Economics and Philosophy 20 (2):253-277 (2004)

Authors
Natalie Gold
London School of Economics
Abstract
A framing effect occurs when an agent's choices are not invariant under changes in the way a decision problem is presented, e.g. changes in the way options are described (violation of description invariance) or preferences are elicited (violation of procedure invariance). Here we identify those rationality violations that underlie framing effects. We attribute to the agent a sequential decision process in which a “target” proposition and several “background” propositions are considered. We suggest that the agent exhibits a framing effect if and only if two conditions are met. First, different presentations of the decision problem lead the agent to consider the propositions in a different order (the empirical condition). Second, different such “decision paths” lead to different decisions on the target proposition (the logical condition). The second condition holds when the agent's initial dispositions on the propositions are “implicitly inconsistent,” which may be caused by violations of “deductive closure.” Our account is consistent with some observations made by psychologists and provides a unified framework for explaining violations of description and procedure invariance.
Keywords Framing  Kahneman and Tversky  Decision making  Rationality  Path-dependent reasoning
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DOI 10.1017/s0266267104000203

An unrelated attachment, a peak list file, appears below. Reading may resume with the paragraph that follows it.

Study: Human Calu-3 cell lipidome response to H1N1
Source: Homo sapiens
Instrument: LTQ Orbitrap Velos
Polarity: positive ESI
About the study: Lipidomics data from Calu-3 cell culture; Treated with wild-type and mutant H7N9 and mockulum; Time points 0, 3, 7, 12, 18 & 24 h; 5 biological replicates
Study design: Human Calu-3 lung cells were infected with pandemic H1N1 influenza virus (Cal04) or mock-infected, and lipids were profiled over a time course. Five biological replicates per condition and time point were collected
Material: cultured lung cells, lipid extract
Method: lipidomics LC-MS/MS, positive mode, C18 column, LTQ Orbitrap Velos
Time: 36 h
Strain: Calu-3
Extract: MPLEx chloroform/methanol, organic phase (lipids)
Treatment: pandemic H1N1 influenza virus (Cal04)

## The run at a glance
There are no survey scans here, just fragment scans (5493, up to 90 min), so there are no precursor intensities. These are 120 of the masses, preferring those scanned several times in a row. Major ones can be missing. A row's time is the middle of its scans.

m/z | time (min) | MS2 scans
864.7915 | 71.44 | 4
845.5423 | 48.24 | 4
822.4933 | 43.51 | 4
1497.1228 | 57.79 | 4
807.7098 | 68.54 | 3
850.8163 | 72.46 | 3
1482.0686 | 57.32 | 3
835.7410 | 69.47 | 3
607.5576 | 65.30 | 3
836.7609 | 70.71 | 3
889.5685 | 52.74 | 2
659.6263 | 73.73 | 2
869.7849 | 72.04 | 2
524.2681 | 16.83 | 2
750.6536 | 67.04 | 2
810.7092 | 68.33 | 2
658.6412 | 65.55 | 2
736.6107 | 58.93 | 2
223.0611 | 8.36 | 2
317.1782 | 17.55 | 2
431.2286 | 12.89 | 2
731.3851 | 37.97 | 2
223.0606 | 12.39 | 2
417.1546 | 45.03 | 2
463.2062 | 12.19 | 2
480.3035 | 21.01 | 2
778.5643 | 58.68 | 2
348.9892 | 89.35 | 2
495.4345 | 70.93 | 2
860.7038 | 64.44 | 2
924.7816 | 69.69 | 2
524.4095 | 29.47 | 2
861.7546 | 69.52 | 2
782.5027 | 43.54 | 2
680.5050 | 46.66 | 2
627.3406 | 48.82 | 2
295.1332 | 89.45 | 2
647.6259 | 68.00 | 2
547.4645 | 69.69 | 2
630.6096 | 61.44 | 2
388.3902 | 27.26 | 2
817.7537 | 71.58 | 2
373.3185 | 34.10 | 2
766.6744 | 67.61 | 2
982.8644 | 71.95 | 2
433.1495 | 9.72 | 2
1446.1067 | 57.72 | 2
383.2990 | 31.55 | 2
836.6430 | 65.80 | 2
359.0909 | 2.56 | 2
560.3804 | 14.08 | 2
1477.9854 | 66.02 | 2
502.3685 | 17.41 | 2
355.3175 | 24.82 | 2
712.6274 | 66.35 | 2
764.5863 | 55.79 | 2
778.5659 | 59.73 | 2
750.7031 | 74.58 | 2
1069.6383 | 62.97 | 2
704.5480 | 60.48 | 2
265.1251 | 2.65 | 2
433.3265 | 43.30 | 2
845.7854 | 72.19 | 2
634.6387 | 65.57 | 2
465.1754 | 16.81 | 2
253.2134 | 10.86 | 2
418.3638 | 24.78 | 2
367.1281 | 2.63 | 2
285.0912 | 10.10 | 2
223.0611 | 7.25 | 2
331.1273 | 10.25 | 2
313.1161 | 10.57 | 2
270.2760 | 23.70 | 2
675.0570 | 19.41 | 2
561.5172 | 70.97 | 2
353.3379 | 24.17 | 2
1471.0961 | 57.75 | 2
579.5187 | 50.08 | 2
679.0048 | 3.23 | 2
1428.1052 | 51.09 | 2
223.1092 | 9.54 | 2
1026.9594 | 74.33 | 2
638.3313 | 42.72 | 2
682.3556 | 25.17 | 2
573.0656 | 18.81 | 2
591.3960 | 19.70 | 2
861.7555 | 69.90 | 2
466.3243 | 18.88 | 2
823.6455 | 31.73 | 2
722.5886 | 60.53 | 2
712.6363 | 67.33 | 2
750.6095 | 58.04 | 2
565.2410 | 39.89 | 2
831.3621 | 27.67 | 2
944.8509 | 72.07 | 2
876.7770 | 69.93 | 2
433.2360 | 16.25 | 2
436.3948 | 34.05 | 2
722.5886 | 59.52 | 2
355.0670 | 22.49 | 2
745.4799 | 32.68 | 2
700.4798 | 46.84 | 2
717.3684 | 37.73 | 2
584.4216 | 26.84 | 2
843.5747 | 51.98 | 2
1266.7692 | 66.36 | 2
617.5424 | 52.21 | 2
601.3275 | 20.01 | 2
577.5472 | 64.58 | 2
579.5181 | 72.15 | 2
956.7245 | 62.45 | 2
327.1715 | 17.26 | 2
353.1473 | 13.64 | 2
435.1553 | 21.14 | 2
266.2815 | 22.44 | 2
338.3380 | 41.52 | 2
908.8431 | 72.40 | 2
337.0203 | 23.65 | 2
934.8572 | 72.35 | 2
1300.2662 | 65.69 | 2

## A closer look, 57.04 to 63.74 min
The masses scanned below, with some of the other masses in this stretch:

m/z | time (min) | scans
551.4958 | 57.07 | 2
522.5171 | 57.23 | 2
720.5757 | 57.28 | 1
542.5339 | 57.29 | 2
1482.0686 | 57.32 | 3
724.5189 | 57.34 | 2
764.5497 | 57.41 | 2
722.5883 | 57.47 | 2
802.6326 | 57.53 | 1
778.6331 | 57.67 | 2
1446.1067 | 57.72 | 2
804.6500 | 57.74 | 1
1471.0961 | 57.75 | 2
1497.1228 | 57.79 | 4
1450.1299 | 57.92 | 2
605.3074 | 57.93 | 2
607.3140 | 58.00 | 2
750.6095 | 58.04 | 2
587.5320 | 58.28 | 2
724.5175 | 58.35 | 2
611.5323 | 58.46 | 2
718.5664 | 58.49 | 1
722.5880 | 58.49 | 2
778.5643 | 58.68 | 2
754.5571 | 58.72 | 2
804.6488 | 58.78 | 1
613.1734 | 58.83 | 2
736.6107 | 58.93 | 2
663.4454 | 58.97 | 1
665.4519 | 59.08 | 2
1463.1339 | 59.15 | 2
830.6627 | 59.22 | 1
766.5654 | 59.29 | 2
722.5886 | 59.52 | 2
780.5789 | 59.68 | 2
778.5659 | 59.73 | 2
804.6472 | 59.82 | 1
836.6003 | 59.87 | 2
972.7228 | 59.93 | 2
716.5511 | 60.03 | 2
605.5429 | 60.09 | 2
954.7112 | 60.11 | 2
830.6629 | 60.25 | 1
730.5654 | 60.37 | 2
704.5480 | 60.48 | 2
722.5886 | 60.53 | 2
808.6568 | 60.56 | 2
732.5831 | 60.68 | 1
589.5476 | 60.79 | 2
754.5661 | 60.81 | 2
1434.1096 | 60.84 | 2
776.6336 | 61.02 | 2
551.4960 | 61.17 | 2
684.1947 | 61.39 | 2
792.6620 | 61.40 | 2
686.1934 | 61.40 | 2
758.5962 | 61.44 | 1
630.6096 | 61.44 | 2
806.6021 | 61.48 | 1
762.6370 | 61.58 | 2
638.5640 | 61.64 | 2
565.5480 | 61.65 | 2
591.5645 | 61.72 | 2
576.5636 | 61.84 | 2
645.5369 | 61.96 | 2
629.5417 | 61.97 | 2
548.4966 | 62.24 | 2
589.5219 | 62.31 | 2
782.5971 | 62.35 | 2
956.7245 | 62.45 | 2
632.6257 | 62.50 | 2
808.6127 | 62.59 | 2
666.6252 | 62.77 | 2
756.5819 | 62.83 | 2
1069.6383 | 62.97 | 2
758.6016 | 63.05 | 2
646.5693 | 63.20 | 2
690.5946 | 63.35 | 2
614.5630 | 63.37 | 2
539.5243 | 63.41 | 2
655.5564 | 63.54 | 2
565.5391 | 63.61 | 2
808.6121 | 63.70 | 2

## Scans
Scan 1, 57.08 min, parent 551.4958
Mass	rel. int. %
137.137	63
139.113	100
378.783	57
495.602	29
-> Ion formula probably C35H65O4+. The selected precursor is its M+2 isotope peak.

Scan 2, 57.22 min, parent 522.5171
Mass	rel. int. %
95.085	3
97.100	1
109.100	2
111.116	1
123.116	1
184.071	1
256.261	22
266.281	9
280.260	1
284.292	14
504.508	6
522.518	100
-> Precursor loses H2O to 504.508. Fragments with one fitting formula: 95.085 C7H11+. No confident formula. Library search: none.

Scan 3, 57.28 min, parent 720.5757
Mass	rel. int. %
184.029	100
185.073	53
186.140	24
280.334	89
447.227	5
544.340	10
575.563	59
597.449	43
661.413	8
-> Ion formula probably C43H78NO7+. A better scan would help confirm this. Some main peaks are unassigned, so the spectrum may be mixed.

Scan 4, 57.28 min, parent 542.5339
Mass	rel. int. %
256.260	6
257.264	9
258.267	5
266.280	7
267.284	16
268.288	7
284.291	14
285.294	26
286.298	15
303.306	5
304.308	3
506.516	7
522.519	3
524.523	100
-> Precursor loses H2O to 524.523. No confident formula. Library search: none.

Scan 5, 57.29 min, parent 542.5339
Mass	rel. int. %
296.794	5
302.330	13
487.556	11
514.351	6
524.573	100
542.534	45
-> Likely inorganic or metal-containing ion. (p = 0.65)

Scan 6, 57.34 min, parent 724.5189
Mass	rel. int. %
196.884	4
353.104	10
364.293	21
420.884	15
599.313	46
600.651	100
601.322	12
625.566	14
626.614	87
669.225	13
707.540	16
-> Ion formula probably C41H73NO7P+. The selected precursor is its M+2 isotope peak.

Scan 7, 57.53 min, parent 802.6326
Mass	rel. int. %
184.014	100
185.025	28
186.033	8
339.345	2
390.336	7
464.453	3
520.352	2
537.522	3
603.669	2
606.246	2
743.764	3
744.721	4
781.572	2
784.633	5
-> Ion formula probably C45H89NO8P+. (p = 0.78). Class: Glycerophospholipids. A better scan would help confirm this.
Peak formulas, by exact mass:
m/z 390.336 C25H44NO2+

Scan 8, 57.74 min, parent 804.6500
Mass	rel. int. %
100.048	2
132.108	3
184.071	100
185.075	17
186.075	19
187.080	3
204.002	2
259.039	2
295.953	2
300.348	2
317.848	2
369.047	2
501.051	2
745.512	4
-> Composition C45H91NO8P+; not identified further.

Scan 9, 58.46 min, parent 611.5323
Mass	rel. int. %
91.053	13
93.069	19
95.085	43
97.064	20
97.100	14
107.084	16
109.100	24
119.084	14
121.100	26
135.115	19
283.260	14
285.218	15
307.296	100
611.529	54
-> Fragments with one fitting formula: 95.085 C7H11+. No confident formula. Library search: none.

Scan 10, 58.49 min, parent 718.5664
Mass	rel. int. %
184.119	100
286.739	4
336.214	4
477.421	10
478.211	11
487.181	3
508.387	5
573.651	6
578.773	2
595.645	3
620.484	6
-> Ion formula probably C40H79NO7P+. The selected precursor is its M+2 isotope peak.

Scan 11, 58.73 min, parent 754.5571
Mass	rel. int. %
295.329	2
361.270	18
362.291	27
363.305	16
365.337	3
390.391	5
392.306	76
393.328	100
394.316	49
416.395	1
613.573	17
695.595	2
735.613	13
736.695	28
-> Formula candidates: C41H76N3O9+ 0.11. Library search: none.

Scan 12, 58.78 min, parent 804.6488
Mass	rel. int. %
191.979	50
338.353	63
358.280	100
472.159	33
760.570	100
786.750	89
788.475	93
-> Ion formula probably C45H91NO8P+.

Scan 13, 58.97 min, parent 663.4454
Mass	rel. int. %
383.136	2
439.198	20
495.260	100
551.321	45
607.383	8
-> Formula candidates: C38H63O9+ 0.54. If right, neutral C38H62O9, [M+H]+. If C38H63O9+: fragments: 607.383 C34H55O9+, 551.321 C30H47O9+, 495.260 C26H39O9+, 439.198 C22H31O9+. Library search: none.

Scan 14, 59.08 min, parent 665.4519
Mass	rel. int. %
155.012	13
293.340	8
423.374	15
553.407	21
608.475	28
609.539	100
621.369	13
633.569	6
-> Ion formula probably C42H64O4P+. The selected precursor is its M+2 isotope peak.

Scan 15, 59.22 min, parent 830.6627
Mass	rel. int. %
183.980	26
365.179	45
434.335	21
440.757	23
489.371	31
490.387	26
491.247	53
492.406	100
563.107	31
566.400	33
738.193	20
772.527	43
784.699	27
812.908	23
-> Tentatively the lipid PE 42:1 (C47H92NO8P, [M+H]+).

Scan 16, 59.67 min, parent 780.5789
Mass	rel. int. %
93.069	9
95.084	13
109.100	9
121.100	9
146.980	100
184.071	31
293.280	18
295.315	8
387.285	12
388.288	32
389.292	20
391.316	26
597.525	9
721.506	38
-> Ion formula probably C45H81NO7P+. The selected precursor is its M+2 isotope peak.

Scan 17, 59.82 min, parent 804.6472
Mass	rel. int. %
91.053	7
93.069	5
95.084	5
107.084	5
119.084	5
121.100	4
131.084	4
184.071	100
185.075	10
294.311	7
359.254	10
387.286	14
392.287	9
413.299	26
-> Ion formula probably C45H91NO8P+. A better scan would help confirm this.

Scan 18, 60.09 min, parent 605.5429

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References found in this work BETA

Simple Heuristics That Make Us Smart.Gerd Gigerenzer, Peter M. Todd & A. B. C. Research Group - 1999 - New York, NY, USA: Oxford University Press USA.
Elimination by Aspects: A Theory of Choice.Amos Tversky - 1972 - Psychological Review 79 (4):281-299.
Reason-Based Choice.E. Shafir - 1993 - Cognition 49 (1-2):11-36.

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Citations of this work BETA

Collective Intentions And Team Agency.Natalie Gold & Robert Sugden - 2007 - Journal of Philosophy 104 (3):109-137.
Theories of Team Agency.Robert Sugden & Natalie Gold - 2007 - In Fabienne Peter & Hans Bernhard Schmid (eds.), Rationality and Commitment. Oxford University Press.
Where Do Preferences Come From?Franz Dietrich & Christian List - 2013 - International Journal of Game Theory 42 (3):613-637.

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